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Maestro Servo Controller

by Pololu

Control servos using the Pololu Maestro servo controllers

How to add the Maestro Servo Controller robot skill

  1. Load the most recent release of ARC (Get ARC).
  2. Press the Project tab from the top menu bar in ARC.
  3. Press Add Robot Skill from the button ribbon bar in ARC.
  4. Choose the Servo category tab.
  5. Press the Maestro Servo Controller icon to add the robot skill to your project.

Don't have a robot yet?

Follow the Getting Started Guide to build a robot and use the Maestro Servo Controller robot skill.

How to use the Maestro Servo Controller robot skill

Control servos using the Pololu Maestro servo controllers that come in flavors of 6, 12, 18, or 24 servos. The connection for this robot skill is USB, and therefore great for onboard computers.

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This robot skill binds to the ARC Vx virtual servo ports. The index of each Vx port is directly related to the index of the Maestro servo port. That means if you send a movement to V1, the servo is sent to Maestro #1 servo.

Configuration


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1) Device
This displays the serial numbers of all Maestro USB devices connected to the PC. Select the ID of your device.

2) Min us Value
Hobby servos have a min pulse of 1,000us for the lowest servo position. Because many servos have different ranges, you can fine-tune the range for the min position here. This is value will be the servo position 1 in ARC. So if you move the servo into position 1 in ARC, this is us pulse that will be for that value.

3) Max us Value
Hobby servos have a min pulse of 1,000us for the highest servo position. Because many servos have different ranges, you can fine-tune the range for the max position here. This is value will be the servo position 180 (by default) in ARC. So if you move the servo into position 180 in ARC, this is us pulse that will be for that value. You can fine-tune the max position in ARC to get higher servo position resolution in the ARC project options.

4) Servo ID Mapping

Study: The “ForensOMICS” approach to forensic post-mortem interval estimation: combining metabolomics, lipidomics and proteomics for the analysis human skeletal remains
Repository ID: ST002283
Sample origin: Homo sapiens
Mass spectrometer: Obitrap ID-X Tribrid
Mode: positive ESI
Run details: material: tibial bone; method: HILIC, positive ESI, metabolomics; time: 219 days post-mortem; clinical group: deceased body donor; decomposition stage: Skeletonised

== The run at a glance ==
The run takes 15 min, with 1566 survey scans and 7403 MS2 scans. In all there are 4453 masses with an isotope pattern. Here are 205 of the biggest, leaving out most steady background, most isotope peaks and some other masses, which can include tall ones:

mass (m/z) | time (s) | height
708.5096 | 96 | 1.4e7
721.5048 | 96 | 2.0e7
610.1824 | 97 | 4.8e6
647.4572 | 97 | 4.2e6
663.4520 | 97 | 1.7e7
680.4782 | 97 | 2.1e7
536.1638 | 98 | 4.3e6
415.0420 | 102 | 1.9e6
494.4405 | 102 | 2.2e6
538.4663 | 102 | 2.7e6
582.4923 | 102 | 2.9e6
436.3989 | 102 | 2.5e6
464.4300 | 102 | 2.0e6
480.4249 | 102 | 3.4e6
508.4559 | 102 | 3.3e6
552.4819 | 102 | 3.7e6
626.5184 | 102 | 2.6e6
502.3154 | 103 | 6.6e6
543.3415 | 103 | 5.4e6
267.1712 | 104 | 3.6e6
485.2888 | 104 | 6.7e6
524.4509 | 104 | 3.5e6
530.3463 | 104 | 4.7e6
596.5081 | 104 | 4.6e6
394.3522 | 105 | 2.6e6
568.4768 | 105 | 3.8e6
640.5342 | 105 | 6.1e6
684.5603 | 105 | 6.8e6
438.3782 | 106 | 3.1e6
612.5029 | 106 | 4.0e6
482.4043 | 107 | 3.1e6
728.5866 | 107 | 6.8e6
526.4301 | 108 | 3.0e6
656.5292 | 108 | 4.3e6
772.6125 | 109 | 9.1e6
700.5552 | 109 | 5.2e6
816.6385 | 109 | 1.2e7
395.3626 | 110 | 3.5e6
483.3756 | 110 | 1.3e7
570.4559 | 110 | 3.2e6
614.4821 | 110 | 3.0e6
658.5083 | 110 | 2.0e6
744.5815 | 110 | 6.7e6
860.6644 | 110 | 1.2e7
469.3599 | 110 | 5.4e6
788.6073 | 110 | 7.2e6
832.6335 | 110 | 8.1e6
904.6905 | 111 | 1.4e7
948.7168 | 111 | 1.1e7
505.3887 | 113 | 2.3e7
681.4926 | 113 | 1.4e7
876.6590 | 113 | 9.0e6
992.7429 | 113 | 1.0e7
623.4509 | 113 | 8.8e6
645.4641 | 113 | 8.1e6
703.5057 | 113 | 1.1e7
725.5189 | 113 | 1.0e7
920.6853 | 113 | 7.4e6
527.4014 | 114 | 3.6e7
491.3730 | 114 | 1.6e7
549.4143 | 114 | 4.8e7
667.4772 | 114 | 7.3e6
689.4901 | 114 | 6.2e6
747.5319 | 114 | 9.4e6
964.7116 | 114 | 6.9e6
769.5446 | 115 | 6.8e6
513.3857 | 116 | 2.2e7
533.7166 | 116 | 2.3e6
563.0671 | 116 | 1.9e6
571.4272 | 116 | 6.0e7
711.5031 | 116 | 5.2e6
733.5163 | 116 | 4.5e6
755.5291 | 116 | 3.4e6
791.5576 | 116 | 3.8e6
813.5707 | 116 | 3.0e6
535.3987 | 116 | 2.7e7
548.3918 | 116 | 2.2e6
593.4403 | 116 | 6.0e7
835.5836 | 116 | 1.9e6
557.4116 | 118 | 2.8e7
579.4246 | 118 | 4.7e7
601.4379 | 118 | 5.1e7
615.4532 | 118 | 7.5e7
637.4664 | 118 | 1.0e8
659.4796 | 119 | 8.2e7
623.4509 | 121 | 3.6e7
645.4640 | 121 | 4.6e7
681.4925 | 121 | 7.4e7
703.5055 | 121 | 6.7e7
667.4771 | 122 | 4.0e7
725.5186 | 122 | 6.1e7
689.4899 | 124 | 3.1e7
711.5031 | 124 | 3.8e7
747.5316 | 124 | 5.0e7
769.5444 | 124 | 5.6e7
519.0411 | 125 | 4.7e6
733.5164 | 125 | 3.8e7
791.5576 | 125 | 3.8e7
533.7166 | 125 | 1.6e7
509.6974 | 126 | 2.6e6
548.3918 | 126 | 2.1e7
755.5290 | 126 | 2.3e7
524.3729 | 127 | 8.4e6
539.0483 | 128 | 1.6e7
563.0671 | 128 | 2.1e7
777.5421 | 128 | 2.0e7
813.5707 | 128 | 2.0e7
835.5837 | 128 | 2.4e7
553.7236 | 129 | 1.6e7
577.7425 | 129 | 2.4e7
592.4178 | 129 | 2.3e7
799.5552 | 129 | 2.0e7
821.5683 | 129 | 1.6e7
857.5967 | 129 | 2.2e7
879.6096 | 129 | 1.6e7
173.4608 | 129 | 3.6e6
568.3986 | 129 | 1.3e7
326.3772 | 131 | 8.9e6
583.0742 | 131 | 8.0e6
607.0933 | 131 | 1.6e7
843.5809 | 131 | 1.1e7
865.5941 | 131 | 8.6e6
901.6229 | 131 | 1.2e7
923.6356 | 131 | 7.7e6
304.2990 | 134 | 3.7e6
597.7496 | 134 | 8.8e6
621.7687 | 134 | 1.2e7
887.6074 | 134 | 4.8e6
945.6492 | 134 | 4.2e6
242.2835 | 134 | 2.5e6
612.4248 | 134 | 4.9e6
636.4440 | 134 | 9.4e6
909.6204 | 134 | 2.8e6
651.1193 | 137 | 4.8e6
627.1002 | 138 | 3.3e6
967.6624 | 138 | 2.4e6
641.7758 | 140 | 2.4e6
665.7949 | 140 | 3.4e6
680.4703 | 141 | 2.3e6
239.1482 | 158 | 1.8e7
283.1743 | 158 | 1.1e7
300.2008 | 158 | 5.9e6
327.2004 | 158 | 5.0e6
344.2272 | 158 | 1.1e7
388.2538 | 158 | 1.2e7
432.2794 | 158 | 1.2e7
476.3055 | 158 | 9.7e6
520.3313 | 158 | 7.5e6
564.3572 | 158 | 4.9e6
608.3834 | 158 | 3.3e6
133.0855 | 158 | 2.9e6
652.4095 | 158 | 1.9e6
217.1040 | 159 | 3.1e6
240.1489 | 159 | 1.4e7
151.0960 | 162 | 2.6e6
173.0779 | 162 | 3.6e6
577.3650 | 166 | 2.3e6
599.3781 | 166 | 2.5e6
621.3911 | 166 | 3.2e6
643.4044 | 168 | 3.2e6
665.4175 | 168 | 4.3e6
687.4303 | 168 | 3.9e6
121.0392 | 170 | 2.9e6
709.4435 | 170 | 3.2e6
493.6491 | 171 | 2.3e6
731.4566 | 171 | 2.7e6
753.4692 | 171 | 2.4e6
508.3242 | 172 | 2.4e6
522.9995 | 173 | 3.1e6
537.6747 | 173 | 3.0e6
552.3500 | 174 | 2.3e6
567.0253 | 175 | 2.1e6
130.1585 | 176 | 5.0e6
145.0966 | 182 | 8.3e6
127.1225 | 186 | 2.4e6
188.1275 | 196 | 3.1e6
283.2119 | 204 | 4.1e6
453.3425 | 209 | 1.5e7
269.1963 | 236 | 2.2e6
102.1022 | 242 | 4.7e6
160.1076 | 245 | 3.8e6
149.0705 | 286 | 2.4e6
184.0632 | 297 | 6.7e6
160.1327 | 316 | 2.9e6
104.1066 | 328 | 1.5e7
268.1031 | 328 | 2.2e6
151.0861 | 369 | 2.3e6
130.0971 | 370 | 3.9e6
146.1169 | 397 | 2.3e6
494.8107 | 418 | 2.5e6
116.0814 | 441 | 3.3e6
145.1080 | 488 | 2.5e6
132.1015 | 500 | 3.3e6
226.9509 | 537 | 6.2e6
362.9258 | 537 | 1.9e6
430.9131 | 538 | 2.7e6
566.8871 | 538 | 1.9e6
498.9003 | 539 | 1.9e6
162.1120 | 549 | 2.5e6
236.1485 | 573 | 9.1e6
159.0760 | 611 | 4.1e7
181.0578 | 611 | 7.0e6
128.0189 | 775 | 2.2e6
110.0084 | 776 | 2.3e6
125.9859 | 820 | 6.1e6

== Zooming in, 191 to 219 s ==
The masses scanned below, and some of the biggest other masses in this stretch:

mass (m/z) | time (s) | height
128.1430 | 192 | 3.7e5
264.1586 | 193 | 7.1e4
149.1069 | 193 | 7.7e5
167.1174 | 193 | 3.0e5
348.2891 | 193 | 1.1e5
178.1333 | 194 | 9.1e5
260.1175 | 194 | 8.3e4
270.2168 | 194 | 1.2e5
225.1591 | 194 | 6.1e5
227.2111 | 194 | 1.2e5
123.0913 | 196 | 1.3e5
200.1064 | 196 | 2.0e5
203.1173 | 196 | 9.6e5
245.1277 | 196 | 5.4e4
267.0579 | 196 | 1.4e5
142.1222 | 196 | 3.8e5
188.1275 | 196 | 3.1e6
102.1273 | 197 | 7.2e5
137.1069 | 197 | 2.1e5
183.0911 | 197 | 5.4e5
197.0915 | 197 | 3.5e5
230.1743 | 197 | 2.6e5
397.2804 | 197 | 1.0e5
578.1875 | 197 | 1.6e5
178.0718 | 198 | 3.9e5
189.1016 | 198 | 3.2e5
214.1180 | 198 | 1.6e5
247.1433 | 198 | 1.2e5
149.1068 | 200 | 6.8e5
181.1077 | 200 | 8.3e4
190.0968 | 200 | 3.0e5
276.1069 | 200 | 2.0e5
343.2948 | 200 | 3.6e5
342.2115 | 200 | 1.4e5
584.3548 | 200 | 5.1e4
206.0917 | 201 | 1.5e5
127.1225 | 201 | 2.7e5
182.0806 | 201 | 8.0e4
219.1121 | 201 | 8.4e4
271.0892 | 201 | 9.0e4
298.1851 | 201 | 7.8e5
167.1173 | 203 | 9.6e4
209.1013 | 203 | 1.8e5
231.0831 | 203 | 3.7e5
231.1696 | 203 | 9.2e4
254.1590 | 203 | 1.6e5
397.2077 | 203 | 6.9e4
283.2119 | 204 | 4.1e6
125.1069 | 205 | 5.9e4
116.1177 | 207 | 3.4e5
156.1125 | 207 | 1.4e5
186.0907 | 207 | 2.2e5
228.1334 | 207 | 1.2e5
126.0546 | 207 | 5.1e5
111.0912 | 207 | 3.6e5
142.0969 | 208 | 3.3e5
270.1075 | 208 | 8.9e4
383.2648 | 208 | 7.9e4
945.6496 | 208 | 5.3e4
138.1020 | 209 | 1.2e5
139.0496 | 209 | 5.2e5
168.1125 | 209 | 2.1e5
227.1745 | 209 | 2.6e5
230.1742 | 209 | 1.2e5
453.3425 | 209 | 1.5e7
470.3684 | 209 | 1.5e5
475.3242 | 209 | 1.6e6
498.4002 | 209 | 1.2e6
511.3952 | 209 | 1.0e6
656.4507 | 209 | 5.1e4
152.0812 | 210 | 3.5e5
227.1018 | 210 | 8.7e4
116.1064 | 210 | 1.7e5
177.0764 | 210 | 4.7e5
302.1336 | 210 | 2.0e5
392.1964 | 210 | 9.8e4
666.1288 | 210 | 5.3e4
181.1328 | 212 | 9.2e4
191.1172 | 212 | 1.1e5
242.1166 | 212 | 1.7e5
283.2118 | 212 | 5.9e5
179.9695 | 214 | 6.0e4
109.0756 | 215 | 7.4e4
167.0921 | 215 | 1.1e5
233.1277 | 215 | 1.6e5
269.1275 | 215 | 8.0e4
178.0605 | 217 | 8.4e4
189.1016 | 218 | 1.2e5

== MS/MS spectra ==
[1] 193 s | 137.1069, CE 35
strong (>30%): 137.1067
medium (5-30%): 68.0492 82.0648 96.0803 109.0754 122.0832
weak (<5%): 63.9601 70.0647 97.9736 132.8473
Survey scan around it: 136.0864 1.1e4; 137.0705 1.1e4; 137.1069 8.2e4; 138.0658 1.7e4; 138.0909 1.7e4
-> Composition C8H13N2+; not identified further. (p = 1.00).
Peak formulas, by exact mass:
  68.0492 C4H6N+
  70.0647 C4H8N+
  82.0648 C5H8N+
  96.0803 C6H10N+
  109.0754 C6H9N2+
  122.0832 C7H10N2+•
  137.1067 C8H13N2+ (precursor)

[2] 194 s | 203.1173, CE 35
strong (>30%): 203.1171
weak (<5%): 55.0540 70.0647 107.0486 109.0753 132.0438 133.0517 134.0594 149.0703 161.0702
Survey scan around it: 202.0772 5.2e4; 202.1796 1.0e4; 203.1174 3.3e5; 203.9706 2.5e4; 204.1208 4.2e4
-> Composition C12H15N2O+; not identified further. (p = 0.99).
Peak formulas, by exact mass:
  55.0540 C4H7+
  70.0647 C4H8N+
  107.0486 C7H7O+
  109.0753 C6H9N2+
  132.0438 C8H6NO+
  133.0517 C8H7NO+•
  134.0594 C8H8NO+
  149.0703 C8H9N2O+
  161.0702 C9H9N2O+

The long list of Vx ports is the mapping for the Maestro servos you wish to bind to. If you have a Maestro with six servos connected, you can check the first 6 of the Vx ports. Each port corresponds to the Maestro servo ID. That means if you select V1, you must have a servo connected on the Maestro on port 1

ARC Capabilities


ARC has many parameters that can be assigned to servo movements. These parameters are specified by script commands or in the Advanced menu of robot skillswhen selecting a servo. This skill supports the following ARC parameters...
- servo position
- Speed
- Release
- Acceleration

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ARC Pro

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#1  
is this just mapping the Maestro Servos from the ARC tool? Or can with a script in ARC, call an animation sequence on the Maestro which would make more sense and be more useful? As with other plugins i am not seeing any wiring documentation between the hardware
#3  
this would be a pointless plugin, the maestro would be in the robot and the EZ should talk to it, USB is only a connection from the Maestro to the IDE to create scripts and in fact i dis-agree the Maestro IDE is superior to EZ for creating animations with a combo of servos, i have used this on B9's claws and wrists and a full size chopper build from star wars. If the EZ would connect to the Maestro and you can then call the scripts on the maestro that would be super and would take the known load off the EZ
PRO
Synthiam
#4   — Edited
Hey Terry - robot skills that use USB hardware require the PC to be in the robot. Most robots have PCs (or called SBCs) in them. However, if you wish to trigger animations from the maestro, you can use the UART commands to start them from an EZ-B by looking at the Maestro manual.

The Auto Position has far more superior features, including additional scripting and the ability to interact with other robot skills. In addition, speed control allows Auto Position movement panels to control the gait speed across all robot skills using movement panels. You may be familiar with the maestro UI, but the Auto Position robot skill is superior. Lastly, the Auto Position robot skill does not merely move servos from X to Y. The Auto Position robot skill uses an algorithm to calculate the speed of each servo and predict arrival time, which the maestro animator does not. I encourage you to read the Auto Position manual and follow some tutorials to learn the power of the Auto Position robot skill, as it will surprise you.

Here's information from the getting started guide regarding the computer type to use in a robot: https://synthiam.com/Support/Get-Started/how-to-make-a-robot/computer-configuration